Venerable East Village bar McSorley's Old Ale House turns 158 today! Or is it 150? A century and a half of beer sure can take its toll on the old memory, but certainly we can all agree the storied establishment is a NYC treasure. Eight years ago, Mayor Bloomberg officially declared today McSorley's Day, so let's all take a moment to disappear from work for an hour to knock back a celebratory pint. McSorley's, which is generally considered the oldest continuously-operating bar in NYC, was immortalized by New Yorker writer Joe Mitchell in his book McSorley's Wonderful Saloon. In the '40s, he found it to be:
A drowsy place; the bartenders never make a needless move, the customers nurse their mugs of ale, and the three clocks on the walls have not been in agreement for many years... The backbone of the clientele is a rapidly thinning group of crusty old men, predominantly Irish, who have been drinking there since they were youths and now have a proprietary feeling about the place. Some of them have tiny pensions, and are alone in the world; they sleep in Bowery hotels and spend practically all their waking hours in McSorley's.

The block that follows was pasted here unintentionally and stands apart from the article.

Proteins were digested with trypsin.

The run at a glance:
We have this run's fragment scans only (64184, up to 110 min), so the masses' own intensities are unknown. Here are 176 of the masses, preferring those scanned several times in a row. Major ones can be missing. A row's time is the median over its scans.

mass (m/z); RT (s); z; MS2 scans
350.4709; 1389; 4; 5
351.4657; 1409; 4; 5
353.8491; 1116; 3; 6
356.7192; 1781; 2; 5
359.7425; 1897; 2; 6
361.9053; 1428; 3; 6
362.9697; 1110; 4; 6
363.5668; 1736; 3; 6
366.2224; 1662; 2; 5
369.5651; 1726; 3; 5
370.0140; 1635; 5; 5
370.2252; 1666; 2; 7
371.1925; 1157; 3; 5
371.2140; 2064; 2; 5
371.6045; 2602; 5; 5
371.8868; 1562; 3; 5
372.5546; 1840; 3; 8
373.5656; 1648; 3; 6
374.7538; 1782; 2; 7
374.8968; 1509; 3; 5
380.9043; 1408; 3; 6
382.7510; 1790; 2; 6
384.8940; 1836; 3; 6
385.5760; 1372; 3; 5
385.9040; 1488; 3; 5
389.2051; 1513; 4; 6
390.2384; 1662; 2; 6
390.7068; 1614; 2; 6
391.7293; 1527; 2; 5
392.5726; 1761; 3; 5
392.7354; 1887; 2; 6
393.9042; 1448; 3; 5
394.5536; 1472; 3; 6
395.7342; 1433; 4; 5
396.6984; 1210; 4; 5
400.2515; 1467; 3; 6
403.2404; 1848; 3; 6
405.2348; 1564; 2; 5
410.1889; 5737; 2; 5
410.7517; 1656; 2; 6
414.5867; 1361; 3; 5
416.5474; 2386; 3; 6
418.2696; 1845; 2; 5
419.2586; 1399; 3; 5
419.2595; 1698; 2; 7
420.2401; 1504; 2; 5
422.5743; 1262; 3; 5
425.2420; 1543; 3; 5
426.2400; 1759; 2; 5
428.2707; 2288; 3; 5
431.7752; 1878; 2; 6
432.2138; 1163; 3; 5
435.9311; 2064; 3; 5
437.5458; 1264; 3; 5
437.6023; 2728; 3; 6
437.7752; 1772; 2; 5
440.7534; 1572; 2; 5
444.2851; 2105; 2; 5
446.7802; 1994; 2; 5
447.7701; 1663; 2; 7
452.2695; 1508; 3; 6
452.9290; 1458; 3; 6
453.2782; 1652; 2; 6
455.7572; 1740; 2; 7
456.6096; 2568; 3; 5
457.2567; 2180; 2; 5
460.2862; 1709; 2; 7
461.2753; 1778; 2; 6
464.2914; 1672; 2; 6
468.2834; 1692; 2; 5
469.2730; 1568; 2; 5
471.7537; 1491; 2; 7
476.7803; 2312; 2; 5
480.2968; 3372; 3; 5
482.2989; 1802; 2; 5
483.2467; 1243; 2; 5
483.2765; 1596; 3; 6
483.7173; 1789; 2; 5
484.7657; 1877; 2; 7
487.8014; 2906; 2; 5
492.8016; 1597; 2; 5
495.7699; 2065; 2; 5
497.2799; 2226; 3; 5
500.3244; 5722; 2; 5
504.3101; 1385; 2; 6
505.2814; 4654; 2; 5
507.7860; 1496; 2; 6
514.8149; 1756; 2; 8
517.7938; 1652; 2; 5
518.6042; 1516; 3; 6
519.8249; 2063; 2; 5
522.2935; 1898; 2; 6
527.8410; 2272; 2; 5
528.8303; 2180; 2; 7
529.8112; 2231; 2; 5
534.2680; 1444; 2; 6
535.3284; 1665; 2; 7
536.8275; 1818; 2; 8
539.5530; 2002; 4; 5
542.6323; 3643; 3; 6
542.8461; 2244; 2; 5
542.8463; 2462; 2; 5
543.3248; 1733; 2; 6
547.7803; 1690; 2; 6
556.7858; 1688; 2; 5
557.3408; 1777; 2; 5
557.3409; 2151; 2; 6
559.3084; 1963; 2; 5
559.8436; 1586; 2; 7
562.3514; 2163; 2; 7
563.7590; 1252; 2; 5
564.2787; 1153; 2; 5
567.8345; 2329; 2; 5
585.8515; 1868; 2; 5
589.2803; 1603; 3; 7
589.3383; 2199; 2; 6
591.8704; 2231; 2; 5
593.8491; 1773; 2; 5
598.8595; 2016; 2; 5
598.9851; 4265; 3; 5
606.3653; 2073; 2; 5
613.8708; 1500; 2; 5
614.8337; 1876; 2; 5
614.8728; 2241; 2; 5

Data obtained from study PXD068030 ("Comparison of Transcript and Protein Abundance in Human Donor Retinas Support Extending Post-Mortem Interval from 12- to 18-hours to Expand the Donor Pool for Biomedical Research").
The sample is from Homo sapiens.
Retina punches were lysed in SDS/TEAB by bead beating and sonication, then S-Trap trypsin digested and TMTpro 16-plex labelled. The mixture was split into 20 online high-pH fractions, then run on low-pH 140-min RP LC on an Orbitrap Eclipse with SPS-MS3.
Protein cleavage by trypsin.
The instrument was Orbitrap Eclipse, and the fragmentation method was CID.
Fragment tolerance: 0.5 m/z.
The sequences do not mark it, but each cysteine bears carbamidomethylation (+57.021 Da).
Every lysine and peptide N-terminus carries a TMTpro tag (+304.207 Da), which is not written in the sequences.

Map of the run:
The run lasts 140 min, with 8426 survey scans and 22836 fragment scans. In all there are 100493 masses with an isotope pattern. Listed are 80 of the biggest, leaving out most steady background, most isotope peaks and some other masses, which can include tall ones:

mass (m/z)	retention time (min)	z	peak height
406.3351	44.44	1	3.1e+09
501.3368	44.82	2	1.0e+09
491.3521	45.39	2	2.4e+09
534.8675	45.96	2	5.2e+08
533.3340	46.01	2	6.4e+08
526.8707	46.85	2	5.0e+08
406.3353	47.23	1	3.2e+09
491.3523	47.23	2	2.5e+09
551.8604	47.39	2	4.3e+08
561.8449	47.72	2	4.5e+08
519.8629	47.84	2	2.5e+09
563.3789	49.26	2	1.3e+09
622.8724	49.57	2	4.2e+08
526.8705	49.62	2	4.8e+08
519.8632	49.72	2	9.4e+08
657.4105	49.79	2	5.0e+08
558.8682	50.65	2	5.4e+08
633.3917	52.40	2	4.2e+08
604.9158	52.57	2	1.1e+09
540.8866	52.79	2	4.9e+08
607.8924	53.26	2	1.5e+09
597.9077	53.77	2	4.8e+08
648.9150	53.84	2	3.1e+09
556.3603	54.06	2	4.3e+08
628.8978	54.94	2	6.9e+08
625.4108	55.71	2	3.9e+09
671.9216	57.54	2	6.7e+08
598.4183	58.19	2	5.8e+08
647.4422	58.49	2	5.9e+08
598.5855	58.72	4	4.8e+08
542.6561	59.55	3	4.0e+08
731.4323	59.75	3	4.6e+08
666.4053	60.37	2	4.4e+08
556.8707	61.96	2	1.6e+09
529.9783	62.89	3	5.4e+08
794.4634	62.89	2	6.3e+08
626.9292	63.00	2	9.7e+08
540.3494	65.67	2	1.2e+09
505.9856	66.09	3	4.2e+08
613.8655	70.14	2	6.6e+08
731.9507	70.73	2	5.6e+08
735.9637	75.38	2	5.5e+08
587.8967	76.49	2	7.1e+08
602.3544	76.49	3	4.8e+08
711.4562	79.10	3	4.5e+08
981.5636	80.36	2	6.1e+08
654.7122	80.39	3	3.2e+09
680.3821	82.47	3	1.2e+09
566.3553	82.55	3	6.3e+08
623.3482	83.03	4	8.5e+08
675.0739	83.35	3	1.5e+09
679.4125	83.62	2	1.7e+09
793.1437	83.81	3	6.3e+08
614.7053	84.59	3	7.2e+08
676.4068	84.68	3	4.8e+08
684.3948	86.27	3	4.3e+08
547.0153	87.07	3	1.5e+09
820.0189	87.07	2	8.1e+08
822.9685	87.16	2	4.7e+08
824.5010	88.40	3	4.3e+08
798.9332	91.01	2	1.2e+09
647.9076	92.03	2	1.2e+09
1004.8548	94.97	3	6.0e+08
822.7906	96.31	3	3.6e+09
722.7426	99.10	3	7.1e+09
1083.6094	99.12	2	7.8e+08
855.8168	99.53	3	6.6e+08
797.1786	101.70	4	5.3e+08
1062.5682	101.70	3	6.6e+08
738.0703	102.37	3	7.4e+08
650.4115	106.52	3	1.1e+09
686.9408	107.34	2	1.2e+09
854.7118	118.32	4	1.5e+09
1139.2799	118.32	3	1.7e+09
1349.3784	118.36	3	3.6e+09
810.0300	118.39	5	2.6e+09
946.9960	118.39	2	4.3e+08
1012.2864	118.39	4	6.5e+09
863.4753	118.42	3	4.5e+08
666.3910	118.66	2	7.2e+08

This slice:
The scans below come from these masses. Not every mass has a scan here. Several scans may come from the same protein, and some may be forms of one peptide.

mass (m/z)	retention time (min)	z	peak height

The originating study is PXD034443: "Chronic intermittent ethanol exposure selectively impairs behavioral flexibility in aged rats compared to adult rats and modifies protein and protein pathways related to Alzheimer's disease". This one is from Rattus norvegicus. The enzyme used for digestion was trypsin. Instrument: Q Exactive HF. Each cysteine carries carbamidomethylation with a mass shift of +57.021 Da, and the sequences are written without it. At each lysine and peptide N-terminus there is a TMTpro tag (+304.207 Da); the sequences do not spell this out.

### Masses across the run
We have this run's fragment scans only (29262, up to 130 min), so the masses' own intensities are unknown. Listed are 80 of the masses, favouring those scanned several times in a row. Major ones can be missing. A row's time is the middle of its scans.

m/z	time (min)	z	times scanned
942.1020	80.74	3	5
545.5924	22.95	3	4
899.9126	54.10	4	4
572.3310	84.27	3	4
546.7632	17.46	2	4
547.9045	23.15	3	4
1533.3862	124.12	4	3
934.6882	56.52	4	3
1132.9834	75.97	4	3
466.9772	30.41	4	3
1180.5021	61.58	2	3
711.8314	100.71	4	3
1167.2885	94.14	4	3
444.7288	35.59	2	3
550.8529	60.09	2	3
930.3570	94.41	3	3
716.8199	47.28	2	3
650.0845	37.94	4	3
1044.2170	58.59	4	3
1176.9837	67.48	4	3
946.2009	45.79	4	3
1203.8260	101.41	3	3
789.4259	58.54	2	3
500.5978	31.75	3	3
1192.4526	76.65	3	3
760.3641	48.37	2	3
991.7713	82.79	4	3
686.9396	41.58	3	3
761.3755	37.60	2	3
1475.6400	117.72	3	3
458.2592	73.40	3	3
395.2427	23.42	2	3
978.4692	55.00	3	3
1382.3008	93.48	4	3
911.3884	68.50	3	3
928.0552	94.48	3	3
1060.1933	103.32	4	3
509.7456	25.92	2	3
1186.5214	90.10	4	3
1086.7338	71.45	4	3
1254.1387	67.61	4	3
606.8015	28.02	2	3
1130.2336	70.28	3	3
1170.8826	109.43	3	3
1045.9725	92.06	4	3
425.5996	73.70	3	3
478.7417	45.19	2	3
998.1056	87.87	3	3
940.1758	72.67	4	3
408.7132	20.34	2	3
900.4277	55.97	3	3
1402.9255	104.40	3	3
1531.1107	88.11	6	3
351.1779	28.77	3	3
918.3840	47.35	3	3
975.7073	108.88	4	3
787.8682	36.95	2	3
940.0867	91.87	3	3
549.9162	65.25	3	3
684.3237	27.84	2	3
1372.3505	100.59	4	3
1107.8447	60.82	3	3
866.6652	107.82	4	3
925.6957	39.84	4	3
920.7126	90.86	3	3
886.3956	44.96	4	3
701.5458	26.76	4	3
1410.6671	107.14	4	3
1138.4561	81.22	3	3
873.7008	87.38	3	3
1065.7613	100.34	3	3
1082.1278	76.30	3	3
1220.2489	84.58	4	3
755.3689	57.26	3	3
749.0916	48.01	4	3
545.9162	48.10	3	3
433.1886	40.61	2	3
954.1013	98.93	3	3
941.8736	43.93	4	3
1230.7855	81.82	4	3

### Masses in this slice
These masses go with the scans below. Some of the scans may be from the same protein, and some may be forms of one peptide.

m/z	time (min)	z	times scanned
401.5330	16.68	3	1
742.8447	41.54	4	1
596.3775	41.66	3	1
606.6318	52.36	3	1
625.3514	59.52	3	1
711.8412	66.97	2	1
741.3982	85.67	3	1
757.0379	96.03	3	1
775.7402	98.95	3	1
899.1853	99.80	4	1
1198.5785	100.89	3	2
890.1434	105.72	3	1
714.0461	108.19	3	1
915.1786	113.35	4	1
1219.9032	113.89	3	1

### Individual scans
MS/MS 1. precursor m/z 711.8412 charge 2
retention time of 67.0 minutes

After a legal battle, women are now allowed over the threshold, but watch out for that cat! Also watch out for nationalistic sing-a-longs of the Star Spangled Banner. We're a long way from Woddy Guthrie and e.e. cummings: